Al November 15, 2012 at 03:48 PM
Can anyone explain the financing math behind the proposed Measure J funding ? Accelerating bond funds that will receive their first revenue in 2039, and then be on a 30 year payback schedule ? Given the first date to start was in Jan. 2013, how is this 26 years (=2039-2013) of "extra" interest paid on these Measure J expenses from the acceleration ? (or it is "free" money!!?) How can people feel good about voting in taxes for their grandchildren (57 yrs from the start) ? And why commit to such expenses when there is no technical innovation included (keep status quo), do we expect the same technology per mode to be the only options 50+ yrs from now ? And what is the expected lifetime of these improvements, both rail/transit and highway ? Asphalt pavement maybe 15-20 yrs and cement 20+, all less than the life of the bonds.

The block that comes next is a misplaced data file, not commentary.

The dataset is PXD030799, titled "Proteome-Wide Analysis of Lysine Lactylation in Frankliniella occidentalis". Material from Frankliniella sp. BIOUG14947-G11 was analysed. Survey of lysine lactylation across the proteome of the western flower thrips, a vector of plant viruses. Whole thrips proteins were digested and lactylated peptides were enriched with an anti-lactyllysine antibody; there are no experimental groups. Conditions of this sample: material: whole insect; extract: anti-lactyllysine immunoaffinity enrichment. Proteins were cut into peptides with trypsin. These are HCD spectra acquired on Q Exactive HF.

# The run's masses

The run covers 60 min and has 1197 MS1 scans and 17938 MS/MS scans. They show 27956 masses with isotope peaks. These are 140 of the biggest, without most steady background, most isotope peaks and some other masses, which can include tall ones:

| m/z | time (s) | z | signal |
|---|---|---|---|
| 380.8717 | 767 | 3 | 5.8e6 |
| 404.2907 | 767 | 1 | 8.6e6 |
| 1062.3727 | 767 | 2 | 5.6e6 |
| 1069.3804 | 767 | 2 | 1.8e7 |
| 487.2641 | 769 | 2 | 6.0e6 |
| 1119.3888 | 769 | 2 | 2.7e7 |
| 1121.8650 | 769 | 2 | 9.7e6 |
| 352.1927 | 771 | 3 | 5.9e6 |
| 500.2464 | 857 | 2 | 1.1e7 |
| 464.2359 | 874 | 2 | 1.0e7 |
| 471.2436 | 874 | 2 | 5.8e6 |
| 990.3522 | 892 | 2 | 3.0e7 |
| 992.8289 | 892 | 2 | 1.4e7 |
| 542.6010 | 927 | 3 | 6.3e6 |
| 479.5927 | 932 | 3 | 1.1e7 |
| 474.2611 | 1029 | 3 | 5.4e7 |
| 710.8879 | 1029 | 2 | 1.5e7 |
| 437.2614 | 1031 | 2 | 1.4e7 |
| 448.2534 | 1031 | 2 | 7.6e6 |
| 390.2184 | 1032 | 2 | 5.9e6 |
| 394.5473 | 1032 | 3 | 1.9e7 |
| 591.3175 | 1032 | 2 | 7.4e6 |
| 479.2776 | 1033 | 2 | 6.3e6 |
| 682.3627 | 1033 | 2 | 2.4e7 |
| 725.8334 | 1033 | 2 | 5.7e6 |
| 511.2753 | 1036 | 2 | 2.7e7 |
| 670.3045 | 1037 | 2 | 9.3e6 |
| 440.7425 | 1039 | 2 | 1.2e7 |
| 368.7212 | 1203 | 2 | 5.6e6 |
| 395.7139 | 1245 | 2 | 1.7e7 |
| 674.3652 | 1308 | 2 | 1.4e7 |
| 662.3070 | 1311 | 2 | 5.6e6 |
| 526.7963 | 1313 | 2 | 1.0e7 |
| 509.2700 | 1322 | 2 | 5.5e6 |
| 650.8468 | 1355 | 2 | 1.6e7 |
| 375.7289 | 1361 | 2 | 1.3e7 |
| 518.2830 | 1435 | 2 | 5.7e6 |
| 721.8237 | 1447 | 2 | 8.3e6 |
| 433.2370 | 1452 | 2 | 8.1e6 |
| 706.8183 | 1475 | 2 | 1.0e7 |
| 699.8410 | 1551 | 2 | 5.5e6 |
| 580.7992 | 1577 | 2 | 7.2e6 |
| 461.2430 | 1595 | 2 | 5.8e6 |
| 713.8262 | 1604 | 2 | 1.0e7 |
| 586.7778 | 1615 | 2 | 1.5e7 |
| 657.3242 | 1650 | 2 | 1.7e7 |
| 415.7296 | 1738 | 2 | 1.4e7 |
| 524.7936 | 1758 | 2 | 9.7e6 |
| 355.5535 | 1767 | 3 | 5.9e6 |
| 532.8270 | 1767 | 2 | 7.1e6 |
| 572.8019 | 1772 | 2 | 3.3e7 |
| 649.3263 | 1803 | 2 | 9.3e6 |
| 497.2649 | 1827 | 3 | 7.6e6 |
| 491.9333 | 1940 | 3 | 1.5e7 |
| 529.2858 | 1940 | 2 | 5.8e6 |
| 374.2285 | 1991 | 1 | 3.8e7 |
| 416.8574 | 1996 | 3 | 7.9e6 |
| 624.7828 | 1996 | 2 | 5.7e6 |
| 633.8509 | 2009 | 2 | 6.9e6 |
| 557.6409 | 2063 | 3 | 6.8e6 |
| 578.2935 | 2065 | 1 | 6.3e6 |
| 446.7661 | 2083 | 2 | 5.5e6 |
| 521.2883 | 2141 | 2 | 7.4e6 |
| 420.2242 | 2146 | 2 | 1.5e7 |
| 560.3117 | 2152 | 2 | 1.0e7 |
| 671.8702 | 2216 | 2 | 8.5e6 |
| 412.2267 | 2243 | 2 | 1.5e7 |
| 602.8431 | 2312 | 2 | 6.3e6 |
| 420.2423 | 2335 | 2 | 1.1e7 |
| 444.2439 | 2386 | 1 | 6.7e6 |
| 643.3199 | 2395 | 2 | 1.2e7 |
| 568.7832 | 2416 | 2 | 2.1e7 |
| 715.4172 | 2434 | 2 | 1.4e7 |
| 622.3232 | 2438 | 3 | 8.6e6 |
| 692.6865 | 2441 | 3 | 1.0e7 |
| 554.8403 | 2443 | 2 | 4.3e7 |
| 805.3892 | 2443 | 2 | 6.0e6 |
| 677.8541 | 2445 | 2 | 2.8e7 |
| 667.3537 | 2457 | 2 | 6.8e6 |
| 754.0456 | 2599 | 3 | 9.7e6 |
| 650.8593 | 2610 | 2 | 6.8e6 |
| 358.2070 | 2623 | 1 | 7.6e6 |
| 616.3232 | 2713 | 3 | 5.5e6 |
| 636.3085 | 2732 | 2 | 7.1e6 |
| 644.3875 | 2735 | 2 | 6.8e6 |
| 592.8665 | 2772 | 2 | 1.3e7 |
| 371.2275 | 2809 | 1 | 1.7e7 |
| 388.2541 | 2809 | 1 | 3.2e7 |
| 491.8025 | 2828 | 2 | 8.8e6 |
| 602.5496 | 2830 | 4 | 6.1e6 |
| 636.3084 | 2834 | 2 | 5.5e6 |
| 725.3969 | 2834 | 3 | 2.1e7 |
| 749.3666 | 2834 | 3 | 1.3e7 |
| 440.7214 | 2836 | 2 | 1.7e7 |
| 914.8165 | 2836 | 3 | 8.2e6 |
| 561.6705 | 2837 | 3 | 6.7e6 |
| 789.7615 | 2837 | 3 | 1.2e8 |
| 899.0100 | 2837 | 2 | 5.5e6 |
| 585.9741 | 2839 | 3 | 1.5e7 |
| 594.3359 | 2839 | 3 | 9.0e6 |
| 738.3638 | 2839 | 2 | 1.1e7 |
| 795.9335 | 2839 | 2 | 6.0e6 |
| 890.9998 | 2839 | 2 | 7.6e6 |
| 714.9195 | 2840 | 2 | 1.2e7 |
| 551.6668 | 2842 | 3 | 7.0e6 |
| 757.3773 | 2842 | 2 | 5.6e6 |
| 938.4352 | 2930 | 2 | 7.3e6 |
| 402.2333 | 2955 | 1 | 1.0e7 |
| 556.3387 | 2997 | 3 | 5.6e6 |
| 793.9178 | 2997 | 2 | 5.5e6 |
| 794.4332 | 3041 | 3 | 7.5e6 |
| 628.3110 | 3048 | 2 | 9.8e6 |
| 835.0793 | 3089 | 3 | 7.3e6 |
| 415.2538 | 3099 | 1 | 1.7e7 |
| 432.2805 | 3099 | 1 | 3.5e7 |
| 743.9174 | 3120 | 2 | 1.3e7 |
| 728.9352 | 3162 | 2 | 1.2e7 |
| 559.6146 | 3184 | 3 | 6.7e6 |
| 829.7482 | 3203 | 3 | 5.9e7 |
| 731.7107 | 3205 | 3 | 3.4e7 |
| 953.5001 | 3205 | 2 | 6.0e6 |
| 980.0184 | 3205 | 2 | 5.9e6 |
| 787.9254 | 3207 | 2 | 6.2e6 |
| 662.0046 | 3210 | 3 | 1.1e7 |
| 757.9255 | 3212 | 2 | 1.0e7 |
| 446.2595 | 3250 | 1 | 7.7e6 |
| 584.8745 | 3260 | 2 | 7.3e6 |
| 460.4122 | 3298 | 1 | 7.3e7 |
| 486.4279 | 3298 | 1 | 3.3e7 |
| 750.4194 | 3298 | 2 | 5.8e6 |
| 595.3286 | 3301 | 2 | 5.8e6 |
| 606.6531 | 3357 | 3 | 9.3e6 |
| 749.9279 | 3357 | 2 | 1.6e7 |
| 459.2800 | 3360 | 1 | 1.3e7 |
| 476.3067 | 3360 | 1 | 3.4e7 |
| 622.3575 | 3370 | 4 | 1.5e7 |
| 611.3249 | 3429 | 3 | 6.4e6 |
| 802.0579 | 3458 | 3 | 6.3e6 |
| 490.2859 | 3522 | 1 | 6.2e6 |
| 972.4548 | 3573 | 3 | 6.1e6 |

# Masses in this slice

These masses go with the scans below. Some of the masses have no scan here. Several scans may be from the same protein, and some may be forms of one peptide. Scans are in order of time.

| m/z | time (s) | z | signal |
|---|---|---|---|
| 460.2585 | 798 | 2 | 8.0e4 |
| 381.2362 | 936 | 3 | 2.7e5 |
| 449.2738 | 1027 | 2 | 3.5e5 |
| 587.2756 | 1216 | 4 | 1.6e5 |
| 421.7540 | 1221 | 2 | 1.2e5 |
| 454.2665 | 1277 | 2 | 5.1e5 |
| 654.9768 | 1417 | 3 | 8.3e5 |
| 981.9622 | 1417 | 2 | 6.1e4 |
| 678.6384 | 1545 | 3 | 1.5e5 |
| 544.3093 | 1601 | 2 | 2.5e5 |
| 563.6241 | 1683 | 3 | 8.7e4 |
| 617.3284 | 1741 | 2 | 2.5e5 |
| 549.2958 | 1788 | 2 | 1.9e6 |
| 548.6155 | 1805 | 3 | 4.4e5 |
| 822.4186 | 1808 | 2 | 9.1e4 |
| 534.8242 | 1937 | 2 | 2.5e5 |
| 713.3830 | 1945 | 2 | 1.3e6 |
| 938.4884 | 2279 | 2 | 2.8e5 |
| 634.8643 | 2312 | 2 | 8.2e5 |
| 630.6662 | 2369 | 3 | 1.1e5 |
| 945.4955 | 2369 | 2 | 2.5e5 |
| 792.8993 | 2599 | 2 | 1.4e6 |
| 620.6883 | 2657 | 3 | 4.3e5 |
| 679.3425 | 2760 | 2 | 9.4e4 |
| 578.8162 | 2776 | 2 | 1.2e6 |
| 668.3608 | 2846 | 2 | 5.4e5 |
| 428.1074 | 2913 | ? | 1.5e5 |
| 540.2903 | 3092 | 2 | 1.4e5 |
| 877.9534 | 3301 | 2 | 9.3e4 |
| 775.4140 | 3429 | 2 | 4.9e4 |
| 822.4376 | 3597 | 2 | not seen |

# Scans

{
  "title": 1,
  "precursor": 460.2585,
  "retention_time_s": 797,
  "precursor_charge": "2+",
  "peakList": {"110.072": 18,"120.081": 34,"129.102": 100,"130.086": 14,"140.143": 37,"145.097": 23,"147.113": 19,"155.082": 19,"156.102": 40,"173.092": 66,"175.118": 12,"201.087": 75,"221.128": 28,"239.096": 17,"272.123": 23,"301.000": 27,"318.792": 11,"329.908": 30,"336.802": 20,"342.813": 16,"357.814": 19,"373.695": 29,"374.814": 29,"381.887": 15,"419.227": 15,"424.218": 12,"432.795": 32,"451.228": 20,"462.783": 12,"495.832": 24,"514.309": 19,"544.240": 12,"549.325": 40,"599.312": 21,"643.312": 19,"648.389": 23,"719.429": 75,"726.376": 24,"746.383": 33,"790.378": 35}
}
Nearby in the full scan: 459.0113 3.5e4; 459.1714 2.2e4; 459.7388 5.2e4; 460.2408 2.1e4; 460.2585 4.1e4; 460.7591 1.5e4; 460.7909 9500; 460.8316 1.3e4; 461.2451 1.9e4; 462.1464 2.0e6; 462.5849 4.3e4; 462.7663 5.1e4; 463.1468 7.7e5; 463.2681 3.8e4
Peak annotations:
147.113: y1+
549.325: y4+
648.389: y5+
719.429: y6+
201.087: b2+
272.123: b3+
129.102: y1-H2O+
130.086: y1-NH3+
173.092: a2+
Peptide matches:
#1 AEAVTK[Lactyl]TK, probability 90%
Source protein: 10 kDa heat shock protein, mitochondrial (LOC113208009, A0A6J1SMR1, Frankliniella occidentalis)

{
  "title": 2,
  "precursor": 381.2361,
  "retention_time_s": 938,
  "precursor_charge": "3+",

ROBERT E. FISHBACK November 15, 2012 at 10:27 PM
Oh wow, so many words to read....Two Maxims: :If you have it, flaunt it; if you don't have it, buy it on time and then flaunt it. This is the E=MC squared of the economy. Another brilliancy: Build a good highway all the way up and on top of the S.A. Then, let patience had her perfect work> After the big one, there will be many well placed off and on ramps to the real highway to be built after the big one.